Anthony Holborne (b. 1545?–1602), Galliard (strummed ground) with variation. Dennis Cinelli, cittern. Darren O'Neill, engineer. Musical Instruments Gallery. (June 11, 2007)
Joachim Tielke (German, 1641–1719)
Wood, ivory, ebony, other materials
L. 24 7/8 in. (63.2 cm)
Purchase, The Vincent Astor Foundation Gift and Rogers Fund, 1985 (1985.124)
The bell-shaped cittern was a specialty of the city of Hamburg and is properly referred to as the Hamburger Cithrinchen. It was a fashionable instrument from about 1650 to 1750 from which time several examples survive. This particular example is lavishly decorated with ebony foliate decoration on a white ground. The cypress belly has three rosettes made of parchment and showing traces of an original green pigment. The pegbox has the head of a Moorish king.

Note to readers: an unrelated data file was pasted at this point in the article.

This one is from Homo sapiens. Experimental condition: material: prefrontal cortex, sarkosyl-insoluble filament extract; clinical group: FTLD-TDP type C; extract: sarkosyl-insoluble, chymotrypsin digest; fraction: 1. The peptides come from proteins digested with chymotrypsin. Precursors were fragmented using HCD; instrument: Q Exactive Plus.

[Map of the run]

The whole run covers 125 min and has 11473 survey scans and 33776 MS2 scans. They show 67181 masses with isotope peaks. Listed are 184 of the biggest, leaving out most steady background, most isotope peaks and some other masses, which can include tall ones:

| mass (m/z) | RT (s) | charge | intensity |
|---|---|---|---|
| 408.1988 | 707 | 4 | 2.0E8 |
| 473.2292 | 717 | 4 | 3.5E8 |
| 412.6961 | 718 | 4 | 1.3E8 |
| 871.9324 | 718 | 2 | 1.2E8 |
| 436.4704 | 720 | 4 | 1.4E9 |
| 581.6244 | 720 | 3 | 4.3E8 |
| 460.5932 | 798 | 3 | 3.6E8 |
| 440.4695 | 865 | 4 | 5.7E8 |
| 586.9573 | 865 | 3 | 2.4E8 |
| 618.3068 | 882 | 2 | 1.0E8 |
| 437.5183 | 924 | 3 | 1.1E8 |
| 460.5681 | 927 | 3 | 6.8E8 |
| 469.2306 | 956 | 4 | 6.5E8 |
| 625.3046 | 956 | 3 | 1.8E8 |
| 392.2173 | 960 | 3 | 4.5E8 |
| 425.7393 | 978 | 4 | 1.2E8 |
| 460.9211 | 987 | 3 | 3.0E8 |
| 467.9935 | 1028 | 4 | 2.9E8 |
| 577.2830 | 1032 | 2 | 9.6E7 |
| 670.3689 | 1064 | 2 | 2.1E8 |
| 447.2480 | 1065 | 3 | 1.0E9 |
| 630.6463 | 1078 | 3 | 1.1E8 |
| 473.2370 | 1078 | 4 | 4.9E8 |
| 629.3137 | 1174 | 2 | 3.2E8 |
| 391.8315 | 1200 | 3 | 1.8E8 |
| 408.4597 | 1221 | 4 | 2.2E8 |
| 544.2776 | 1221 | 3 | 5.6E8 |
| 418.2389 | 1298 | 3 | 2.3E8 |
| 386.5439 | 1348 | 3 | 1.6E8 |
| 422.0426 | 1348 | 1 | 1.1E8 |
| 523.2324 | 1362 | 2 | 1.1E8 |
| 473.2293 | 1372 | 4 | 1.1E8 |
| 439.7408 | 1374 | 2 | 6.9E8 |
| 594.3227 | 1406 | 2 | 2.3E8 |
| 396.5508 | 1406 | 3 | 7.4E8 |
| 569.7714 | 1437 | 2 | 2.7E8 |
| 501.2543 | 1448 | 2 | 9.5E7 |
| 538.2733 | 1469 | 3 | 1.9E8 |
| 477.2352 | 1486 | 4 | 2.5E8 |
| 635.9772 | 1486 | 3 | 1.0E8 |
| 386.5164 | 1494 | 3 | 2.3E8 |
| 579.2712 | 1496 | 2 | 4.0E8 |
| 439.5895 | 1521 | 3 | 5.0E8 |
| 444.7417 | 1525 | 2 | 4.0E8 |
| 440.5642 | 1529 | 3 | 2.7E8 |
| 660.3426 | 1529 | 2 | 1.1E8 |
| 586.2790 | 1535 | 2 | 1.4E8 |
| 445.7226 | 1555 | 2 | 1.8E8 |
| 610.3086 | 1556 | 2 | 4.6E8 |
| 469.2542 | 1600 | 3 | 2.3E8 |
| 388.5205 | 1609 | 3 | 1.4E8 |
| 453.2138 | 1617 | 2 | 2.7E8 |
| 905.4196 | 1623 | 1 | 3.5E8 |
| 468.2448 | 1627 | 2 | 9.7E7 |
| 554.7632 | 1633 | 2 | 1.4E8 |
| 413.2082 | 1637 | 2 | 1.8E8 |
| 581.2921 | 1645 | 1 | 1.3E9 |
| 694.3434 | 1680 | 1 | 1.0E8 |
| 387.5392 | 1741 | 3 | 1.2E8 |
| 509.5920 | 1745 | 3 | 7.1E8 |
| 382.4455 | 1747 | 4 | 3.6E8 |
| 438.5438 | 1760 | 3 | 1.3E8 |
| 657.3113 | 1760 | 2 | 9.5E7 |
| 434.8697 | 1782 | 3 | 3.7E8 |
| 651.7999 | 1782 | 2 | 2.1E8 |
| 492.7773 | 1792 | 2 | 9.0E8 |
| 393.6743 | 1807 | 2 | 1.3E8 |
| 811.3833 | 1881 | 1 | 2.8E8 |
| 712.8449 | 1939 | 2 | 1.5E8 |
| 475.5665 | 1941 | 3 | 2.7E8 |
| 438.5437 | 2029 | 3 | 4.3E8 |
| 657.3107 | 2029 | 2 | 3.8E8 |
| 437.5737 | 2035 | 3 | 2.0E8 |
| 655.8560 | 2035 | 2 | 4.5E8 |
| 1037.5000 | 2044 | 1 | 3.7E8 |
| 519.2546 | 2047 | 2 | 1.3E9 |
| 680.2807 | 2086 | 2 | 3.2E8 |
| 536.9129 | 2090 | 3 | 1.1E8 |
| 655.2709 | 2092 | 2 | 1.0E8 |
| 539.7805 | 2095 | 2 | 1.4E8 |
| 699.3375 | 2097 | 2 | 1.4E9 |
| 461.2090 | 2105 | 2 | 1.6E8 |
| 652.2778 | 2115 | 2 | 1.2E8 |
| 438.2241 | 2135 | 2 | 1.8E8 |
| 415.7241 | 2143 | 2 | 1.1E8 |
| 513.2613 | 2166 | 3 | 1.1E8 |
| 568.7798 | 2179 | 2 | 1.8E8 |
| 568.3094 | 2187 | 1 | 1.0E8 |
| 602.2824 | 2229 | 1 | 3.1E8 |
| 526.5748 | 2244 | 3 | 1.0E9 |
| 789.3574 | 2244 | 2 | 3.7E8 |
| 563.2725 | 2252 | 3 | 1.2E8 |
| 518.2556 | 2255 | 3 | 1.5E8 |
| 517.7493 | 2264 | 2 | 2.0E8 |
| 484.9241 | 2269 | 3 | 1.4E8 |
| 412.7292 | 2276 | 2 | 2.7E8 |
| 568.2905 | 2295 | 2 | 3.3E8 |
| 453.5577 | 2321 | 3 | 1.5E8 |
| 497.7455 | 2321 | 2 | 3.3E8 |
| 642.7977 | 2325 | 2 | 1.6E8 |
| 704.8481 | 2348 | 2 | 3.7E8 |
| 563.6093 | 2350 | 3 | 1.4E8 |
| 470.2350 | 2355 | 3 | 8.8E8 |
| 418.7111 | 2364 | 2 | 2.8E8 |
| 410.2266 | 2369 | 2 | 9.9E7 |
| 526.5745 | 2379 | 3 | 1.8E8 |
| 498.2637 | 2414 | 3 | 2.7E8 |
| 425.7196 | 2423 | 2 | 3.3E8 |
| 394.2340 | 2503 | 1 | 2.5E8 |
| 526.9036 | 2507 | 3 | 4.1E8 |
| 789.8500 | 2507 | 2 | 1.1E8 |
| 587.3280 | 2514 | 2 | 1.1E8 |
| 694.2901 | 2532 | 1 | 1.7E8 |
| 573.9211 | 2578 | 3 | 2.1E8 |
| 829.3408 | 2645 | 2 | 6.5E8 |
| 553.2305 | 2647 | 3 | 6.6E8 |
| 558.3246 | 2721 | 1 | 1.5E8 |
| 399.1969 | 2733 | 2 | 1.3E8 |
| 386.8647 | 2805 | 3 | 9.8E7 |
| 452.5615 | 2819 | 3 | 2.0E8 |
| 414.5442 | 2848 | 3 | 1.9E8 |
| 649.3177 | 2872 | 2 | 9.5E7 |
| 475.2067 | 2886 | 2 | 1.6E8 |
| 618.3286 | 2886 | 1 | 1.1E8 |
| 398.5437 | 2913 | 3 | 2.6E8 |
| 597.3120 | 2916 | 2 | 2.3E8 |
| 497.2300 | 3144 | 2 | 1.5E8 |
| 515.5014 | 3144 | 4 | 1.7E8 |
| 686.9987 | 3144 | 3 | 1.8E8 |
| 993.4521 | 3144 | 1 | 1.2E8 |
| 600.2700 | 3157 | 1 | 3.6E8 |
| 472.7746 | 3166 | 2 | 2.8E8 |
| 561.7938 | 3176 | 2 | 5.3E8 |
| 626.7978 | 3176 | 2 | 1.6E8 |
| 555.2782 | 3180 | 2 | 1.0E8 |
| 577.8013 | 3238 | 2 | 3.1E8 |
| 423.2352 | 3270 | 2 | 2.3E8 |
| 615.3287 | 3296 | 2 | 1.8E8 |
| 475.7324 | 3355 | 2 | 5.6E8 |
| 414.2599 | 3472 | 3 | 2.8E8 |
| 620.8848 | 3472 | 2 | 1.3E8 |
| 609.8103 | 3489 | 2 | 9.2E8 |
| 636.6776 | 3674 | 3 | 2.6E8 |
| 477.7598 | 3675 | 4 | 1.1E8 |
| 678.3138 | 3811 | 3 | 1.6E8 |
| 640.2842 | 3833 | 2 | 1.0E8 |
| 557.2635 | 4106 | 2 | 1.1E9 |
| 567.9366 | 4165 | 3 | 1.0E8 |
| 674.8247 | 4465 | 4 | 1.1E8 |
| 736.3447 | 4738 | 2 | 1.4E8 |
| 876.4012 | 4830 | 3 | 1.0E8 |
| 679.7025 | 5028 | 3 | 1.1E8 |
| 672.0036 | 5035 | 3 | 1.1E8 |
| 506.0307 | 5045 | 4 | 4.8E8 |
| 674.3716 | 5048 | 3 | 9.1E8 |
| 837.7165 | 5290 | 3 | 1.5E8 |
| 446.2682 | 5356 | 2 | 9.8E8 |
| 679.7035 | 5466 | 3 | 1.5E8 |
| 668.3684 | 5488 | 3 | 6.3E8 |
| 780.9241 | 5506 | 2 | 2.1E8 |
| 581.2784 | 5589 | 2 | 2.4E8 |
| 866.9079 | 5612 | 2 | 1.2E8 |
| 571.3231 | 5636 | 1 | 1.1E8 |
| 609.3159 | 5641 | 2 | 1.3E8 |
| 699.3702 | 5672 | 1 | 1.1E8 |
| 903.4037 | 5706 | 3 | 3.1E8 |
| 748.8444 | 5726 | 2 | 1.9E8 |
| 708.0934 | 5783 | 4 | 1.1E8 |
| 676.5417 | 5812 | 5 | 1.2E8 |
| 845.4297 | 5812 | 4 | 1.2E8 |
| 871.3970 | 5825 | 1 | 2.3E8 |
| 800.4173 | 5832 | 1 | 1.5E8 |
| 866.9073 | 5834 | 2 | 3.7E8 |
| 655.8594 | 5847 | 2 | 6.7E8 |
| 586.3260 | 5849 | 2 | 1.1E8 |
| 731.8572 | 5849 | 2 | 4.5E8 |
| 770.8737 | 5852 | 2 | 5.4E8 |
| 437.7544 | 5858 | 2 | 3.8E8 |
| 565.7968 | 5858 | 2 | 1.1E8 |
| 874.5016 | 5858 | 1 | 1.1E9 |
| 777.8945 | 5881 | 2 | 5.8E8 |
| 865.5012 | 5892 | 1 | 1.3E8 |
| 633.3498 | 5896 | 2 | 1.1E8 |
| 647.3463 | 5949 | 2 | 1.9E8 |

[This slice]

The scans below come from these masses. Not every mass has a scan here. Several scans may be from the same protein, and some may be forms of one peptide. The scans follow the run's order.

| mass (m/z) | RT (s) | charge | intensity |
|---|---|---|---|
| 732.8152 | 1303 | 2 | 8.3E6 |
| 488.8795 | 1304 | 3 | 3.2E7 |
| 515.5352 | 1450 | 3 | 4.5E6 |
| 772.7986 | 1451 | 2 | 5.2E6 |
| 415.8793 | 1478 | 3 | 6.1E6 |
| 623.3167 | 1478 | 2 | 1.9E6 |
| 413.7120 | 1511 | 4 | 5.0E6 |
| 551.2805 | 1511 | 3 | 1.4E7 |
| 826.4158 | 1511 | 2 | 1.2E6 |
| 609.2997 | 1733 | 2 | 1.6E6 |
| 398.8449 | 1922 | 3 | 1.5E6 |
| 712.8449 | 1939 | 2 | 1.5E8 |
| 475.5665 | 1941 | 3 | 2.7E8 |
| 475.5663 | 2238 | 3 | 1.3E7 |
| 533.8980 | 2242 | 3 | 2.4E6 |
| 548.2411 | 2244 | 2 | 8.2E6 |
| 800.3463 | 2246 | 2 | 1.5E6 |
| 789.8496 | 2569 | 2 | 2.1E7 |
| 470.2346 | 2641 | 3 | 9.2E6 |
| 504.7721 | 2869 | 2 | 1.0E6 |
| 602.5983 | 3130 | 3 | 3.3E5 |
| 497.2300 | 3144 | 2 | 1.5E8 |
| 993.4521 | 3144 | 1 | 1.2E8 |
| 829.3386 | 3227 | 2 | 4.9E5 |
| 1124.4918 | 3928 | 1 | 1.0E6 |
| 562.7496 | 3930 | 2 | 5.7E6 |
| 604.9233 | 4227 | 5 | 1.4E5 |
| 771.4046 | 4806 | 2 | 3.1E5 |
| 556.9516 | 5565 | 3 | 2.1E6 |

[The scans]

Citterns are plucked stringed instruments, related to lutes and guitars, but strung with metal strings which produce a brighter and louder sound than gut strings. The cittern also has inlaid metal frets, as opposed to the tied gut frets on lutes and early guitars. Players of the cittern use a plectrum to pluck the five or six courses of strings. Primarily a folk instrument that continues to be used in traditional musical styles, the cittern was elevated to the position of an art instrument by aristocrats in the sixteenth and seventeenth century, one of whom probably originally owned this extravagant instrument.